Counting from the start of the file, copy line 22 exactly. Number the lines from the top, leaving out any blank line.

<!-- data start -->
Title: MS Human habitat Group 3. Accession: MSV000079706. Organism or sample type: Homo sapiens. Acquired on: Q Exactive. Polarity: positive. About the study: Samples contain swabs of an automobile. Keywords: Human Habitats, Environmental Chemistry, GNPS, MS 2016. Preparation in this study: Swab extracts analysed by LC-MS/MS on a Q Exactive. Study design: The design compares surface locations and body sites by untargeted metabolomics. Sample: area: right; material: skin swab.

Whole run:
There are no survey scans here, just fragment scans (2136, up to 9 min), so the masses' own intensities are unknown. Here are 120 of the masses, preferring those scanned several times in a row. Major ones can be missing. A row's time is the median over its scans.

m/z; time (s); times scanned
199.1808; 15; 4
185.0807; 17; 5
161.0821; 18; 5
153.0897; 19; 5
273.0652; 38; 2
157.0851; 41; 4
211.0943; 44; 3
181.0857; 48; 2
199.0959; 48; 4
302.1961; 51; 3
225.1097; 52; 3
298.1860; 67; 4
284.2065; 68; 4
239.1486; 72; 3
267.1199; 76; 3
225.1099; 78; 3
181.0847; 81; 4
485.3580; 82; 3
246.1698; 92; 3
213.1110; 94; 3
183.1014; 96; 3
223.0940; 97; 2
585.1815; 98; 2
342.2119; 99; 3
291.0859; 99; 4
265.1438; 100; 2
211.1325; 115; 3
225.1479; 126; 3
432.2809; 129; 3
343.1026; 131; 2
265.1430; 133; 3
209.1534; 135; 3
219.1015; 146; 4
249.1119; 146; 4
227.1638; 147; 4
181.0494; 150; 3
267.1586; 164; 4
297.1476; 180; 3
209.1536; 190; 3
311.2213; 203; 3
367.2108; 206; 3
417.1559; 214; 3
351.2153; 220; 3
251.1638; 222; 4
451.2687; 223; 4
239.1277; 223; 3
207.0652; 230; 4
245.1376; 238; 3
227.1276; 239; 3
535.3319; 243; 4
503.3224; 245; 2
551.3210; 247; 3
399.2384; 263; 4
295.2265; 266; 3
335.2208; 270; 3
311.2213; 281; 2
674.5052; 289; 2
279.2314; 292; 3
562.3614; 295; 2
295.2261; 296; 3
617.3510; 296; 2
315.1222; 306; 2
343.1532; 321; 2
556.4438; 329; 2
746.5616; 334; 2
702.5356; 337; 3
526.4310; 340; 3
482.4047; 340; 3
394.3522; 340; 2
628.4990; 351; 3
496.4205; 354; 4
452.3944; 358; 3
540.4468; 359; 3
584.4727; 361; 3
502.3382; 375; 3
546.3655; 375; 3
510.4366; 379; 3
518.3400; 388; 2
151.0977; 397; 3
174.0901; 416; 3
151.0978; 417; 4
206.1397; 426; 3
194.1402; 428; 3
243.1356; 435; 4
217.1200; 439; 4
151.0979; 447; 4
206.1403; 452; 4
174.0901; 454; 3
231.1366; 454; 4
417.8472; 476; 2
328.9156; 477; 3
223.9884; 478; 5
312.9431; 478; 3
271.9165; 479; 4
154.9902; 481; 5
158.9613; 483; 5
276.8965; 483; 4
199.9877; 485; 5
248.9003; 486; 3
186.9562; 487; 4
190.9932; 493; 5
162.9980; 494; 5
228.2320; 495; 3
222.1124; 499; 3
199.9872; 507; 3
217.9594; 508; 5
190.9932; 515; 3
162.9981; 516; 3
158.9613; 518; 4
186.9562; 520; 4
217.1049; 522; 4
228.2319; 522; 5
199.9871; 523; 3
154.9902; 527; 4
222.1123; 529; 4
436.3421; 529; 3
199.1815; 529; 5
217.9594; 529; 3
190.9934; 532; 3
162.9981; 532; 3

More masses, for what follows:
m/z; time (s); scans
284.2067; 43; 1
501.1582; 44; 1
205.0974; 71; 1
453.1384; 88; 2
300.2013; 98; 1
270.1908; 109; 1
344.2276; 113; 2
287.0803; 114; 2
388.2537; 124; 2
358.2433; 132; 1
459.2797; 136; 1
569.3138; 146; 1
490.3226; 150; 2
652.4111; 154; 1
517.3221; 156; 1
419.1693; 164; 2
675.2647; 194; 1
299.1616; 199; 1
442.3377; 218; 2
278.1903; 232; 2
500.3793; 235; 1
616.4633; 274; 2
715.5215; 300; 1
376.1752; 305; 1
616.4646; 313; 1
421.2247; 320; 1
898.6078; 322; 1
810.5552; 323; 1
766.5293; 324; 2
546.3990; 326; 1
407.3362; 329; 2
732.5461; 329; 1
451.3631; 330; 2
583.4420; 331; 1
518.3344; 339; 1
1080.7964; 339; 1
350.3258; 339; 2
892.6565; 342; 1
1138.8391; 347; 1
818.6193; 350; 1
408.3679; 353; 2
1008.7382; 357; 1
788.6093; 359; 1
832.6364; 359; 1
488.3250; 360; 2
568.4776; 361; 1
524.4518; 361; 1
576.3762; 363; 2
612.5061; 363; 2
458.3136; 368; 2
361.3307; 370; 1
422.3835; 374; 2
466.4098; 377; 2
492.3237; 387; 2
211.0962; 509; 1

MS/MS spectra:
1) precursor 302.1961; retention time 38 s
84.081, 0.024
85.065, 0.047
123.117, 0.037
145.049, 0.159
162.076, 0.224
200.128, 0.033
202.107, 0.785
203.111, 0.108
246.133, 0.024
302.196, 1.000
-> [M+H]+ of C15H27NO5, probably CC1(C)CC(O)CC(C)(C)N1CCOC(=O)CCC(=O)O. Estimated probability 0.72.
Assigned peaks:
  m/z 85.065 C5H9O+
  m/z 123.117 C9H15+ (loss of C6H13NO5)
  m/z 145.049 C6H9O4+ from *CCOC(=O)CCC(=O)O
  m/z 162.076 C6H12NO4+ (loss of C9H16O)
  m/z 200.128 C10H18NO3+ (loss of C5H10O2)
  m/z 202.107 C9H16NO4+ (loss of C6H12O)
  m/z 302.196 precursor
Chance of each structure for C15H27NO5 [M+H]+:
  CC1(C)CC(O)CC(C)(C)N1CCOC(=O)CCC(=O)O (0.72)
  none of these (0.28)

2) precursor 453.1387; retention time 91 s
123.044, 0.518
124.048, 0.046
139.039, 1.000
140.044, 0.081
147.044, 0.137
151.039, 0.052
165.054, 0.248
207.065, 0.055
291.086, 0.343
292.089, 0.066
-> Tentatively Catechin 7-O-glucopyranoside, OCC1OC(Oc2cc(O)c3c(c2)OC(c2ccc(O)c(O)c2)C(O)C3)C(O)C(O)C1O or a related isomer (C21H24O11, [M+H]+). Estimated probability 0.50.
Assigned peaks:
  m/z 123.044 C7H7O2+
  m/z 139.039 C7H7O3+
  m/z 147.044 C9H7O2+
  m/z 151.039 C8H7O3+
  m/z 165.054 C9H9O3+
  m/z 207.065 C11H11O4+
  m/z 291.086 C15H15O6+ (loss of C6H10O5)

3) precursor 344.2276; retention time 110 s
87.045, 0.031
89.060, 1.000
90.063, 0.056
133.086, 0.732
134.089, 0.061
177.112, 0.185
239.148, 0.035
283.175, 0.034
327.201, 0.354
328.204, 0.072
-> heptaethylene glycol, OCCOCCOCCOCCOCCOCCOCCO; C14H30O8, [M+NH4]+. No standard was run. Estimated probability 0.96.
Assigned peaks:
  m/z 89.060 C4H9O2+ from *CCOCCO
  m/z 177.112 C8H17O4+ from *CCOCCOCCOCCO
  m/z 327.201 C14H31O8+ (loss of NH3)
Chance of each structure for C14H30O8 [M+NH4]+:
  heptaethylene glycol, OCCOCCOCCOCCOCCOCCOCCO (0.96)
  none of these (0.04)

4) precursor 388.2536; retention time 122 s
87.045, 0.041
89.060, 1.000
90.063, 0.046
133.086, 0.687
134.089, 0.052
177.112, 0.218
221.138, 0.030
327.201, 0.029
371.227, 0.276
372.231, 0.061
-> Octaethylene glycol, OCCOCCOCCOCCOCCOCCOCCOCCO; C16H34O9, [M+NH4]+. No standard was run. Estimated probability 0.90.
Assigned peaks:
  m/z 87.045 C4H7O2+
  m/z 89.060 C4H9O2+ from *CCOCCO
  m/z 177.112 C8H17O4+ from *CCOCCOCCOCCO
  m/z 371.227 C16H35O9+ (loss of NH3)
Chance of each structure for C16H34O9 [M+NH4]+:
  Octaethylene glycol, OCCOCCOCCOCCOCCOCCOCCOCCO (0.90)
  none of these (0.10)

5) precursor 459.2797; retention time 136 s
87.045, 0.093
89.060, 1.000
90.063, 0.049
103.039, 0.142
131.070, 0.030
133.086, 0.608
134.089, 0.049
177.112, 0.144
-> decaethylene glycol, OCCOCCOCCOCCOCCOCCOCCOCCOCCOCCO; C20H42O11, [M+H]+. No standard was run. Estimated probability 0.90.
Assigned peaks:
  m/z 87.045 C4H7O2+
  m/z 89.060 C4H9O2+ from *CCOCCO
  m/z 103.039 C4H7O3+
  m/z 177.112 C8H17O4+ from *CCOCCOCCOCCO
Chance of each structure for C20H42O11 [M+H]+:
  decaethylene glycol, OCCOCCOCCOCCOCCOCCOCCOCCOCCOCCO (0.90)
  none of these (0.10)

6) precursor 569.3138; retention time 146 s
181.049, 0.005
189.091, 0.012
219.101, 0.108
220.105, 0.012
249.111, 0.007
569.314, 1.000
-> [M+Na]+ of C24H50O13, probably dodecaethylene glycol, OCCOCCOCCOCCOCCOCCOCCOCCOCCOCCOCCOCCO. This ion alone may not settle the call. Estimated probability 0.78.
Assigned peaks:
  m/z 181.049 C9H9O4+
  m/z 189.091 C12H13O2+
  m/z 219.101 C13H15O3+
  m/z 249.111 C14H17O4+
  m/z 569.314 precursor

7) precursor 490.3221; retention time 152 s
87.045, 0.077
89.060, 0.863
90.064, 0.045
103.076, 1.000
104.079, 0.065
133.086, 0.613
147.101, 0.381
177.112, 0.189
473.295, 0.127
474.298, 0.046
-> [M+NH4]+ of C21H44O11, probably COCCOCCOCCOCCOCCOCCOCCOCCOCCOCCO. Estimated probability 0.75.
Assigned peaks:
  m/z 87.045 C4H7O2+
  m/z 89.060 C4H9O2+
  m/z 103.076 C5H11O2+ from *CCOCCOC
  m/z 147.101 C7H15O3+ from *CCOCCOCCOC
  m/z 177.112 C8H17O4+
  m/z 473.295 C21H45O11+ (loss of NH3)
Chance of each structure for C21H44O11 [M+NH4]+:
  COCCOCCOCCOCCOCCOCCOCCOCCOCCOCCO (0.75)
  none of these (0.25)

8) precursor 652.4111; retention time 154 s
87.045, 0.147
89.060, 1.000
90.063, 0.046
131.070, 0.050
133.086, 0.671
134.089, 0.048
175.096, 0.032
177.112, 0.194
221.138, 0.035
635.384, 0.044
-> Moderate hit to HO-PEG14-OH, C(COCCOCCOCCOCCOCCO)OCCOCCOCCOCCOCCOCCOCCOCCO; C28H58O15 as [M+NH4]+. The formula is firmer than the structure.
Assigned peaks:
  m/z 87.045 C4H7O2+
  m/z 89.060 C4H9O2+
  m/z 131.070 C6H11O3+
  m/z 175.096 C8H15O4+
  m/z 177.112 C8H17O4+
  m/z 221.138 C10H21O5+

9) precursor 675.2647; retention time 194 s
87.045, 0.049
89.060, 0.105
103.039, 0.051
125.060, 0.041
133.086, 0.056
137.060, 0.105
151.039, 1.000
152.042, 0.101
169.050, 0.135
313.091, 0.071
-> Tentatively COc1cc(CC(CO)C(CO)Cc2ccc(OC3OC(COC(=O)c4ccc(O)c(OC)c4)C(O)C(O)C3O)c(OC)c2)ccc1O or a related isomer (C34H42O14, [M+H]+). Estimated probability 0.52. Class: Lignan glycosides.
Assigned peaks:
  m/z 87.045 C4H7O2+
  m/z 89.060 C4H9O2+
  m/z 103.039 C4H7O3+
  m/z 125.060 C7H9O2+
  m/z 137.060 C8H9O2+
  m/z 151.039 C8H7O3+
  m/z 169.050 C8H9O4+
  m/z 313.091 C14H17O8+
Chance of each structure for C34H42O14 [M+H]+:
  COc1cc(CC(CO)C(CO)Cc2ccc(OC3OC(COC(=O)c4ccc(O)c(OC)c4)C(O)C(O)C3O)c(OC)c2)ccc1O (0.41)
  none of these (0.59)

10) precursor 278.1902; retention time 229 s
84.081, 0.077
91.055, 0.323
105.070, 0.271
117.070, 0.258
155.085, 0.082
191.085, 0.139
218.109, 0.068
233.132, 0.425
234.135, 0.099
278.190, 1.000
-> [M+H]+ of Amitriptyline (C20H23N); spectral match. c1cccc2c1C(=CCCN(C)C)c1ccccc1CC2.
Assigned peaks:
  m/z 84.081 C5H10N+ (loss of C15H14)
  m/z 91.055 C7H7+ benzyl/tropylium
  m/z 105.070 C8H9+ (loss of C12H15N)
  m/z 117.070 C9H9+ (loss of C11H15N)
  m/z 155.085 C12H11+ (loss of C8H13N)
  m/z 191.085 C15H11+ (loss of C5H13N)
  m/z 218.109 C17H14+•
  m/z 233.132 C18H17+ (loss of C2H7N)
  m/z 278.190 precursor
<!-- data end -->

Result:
485.3580; 82; 3